It includes loads of security features, including the big ones mentioned in the recent attacks:
- Changing the name of the “admin” user.
- Changing the ID of your renamed admin user.
- Changing the table prefix.
- Max login attempts lockdown.
Of the 5 blogs I manage, 4 worked straight off with this plugin. Unfortunately, one required a few attempts, so remember to take filesystem and database backups before you start or you may not end up in a happy place.
Over the week since activating the plugin I’ve been quite interested/scared by the results. I’ve been getting several emails a day telling me of user lockdowns due to attempted brute force attacks originating from USA, Russia and the Netherlands.
If you have a self-hosted WordPress installation, you really need to take some basic steps stop yourself becoming a victim. There are a number of security plugins available, which I’m sure work equally well, but I only have experience of this one.
I had to laugh when I read this story about Amazon Web Services. It’s posted with an attention grabbing title that implies this is an Amazon problem, but it is squarely down to user error/oversight.
Luckily I’ve not fallen into this trap yet, but I have done equally silly things in the past. That reminds me, I must go to a Pete Finnigan session next time we are at the same conference…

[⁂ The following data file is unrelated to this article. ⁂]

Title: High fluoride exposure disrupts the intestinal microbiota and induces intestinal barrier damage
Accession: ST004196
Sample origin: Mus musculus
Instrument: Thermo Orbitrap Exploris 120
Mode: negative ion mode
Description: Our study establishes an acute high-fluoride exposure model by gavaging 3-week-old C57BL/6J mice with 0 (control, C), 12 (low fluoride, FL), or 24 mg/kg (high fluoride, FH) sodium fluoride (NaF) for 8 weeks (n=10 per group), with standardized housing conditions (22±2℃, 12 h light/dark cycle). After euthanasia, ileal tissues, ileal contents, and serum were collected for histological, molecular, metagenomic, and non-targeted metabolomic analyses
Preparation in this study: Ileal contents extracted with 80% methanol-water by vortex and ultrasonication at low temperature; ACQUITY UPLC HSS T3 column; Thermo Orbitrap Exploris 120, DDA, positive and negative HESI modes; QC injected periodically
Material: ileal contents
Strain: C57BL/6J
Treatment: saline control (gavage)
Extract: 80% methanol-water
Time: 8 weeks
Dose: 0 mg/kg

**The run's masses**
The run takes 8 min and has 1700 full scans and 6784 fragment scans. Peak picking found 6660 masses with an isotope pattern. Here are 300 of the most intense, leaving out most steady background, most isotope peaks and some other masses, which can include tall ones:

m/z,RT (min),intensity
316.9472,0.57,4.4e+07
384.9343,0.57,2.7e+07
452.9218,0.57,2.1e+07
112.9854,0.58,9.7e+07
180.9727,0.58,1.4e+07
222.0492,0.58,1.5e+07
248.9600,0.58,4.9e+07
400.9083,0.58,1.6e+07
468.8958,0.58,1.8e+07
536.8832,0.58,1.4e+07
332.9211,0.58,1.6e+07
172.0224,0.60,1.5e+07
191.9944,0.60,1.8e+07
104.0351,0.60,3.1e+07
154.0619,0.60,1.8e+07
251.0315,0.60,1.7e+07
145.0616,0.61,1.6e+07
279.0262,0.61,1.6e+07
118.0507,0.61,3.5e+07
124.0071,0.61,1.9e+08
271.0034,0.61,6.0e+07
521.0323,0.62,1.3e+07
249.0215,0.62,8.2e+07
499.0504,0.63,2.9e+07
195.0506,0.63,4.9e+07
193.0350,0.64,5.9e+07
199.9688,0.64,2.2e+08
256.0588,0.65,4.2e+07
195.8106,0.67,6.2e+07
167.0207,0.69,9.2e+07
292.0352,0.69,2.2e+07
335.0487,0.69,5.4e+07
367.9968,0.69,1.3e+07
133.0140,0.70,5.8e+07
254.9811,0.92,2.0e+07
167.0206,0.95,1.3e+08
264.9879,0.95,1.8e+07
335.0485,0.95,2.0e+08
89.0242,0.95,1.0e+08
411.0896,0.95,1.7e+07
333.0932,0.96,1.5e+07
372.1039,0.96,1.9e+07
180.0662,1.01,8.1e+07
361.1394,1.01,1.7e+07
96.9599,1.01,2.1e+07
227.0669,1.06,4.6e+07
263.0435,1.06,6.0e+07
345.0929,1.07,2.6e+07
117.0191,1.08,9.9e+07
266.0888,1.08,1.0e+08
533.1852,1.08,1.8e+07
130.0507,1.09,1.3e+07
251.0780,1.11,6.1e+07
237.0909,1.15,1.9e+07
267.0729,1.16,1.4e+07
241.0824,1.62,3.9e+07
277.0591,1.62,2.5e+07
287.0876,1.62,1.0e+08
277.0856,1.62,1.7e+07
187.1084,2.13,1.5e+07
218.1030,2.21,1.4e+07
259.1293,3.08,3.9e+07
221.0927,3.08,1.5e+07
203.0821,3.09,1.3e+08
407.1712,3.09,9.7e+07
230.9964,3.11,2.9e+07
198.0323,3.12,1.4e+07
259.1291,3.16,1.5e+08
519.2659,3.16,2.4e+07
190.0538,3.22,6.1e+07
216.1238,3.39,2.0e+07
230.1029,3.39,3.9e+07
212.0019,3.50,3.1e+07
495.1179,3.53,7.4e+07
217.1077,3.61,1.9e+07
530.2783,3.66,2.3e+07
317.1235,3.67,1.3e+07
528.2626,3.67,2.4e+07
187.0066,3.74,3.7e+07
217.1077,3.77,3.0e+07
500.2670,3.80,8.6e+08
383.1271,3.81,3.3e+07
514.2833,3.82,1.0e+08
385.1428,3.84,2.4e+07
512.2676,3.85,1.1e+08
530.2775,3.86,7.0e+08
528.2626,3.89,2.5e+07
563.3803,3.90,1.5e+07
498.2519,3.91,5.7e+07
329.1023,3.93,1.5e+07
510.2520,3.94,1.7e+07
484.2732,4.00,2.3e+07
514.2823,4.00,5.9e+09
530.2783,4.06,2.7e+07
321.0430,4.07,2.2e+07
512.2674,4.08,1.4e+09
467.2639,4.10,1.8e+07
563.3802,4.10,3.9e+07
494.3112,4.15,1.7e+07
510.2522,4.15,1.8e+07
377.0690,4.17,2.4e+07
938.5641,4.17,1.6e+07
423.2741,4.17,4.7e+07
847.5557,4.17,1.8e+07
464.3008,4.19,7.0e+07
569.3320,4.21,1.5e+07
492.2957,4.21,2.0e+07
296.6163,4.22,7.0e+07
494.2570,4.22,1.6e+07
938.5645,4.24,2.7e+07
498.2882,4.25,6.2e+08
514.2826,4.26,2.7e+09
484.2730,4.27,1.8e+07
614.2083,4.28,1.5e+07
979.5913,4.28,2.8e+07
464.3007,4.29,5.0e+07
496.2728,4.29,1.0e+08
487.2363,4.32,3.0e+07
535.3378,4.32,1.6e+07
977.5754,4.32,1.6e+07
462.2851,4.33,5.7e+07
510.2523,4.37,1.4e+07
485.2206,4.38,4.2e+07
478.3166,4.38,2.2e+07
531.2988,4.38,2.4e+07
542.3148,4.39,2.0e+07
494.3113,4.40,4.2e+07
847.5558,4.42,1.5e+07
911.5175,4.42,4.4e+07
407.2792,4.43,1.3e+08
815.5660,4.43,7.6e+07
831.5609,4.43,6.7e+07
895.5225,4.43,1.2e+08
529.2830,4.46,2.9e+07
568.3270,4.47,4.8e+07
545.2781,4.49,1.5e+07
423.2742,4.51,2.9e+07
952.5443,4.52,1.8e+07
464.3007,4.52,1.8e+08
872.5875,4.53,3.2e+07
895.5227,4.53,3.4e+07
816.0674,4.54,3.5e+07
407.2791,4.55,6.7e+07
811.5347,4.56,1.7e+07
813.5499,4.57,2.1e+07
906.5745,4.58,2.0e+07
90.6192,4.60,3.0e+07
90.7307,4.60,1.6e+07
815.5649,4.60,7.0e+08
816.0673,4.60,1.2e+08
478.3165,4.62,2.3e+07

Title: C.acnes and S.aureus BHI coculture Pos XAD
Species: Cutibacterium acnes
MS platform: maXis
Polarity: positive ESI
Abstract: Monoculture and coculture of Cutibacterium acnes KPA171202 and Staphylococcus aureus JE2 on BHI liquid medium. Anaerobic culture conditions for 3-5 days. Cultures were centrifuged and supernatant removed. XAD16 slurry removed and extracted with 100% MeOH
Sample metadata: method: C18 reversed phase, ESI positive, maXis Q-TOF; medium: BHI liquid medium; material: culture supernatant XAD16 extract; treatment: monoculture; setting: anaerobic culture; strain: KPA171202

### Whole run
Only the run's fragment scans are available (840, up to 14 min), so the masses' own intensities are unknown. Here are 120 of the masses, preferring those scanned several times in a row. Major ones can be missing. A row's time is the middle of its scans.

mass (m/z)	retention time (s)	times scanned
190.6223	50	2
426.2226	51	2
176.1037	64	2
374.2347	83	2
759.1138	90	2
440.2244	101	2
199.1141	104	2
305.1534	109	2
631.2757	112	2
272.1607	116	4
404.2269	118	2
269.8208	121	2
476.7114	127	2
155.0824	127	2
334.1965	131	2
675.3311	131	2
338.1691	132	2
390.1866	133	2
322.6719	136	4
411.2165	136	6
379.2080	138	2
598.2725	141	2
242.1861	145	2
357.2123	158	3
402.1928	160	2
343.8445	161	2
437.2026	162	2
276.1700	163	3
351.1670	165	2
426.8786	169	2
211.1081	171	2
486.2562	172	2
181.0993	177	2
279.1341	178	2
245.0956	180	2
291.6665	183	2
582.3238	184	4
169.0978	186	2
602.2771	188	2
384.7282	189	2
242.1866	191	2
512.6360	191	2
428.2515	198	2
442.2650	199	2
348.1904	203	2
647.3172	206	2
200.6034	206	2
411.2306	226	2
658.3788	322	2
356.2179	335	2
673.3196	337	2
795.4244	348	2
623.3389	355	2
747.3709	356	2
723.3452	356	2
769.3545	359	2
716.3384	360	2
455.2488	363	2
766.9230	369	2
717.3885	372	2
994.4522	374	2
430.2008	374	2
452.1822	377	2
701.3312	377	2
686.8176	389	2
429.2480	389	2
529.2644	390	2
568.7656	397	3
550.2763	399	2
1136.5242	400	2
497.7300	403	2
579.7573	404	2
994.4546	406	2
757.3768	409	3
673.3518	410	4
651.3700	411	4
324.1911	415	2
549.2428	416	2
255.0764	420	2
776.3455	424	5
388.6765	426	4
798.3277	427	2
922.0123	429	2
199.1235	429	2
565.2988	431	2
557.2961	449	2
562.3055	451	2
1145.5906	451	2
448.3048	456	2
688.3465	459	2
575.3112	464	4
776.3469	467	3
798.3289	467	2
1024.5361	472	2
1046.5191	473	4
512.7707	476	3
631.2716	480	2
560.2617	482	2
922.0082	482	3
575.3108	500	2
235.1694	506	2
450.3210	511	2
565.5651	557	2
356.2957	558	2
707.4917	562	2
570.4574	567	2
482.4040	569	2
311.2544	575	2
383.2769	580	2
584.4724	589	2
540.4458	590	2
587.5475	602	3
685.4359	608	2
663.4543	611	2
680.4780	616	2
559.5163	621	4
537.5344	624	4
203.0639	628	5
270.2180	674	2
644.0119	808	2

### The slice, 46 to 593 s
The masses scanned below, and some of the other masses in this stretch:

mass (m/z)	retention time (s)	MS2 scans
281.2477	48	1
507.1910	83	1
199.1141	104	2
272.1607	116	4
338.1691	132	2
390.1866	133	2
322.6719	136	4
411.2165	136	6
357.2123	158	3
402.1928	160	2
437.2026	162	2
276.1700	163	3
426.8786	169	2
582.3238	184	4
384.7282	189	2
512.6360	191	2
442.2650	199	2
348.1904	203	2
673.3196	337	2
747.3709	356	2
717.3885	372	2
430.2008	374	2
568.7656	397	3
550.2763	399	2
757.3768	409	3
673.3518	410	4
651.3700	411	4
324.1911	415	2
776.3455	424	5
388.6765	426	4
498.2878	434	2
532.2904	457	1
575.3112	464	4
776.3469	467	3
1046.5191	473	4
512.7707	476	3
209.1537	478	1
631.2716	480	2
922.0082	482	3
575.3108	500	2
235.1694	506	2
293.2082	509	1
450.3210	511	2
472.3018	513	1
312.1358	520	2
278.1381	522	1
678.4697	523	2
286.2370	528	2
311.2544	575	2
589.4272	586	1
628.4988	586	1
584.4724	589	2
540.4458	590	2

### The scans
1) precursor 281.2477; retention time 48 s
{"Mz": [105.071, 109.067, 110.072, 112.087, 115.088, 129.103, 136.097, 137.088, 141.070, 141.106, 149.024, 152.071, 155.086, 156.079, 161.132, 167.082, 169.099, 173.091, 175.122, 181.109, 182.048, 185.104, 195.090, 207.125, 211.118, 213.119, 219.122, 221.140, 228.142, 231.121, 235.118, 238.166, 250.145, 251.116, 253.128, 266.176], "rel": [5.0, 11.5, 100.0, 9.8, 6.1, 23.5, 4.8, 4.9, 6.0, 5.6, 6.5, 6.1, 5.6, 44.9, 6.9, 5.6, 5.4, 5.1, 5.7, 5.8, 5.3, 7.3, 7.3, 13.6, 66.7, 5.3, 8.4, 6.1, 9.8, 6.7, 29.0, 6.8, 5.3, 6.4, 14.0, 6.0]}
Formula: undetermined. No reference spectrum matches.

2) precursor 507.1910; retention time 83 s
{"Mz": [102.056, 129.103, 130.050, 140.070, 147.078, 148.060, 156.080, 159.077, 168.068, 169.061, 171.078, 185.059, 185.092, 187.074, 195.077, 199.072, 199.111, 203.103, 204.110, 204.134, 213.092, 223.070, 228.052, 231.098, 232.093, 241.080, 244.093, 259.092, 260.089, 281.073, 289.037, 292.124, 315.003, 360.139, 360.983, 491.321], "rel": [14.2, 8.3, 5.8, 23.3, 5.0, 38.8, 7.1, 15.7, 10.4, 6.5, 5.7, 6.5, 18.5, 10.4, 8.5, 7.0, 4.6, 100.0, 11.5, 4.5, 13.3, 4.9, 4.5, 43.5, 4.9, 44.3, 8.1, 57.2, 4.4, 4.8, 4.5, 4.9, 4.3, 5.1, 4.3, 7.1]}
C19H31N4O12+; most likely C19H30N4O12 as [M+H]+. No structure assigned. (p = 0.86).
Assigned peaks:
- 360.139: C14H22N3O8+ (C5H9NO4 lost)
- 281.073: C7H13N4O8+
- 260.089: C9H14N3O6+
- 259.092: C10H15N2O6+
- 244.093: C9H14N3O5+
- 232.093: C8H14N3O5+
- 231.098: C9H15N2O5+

I’ve just bought something over the net using my Barclaycard. As usual, the checkout screen bounces me to a Barclaycard verification screen. As usual it asks me for several letters from my password. As usual my password doesn’t work. As usual I reset the password. Not as usual, the screen then asks me for the 9th letter of my password when I only set an 8 character password. Phone call later my password is reset again. I complete my order. I have to rest my password, but can’t use the one I set previously as it “has been used to recently”.
If I was a thief I really couldn’t be arsed to go through this when I could just mug a granny in the street. I see now how Barclaycard security works. It bores people out of commiting credit card fraud… Sigh…
I’m quite big on password complexity. I like to use mixed case, numbers and special characters in my passwords.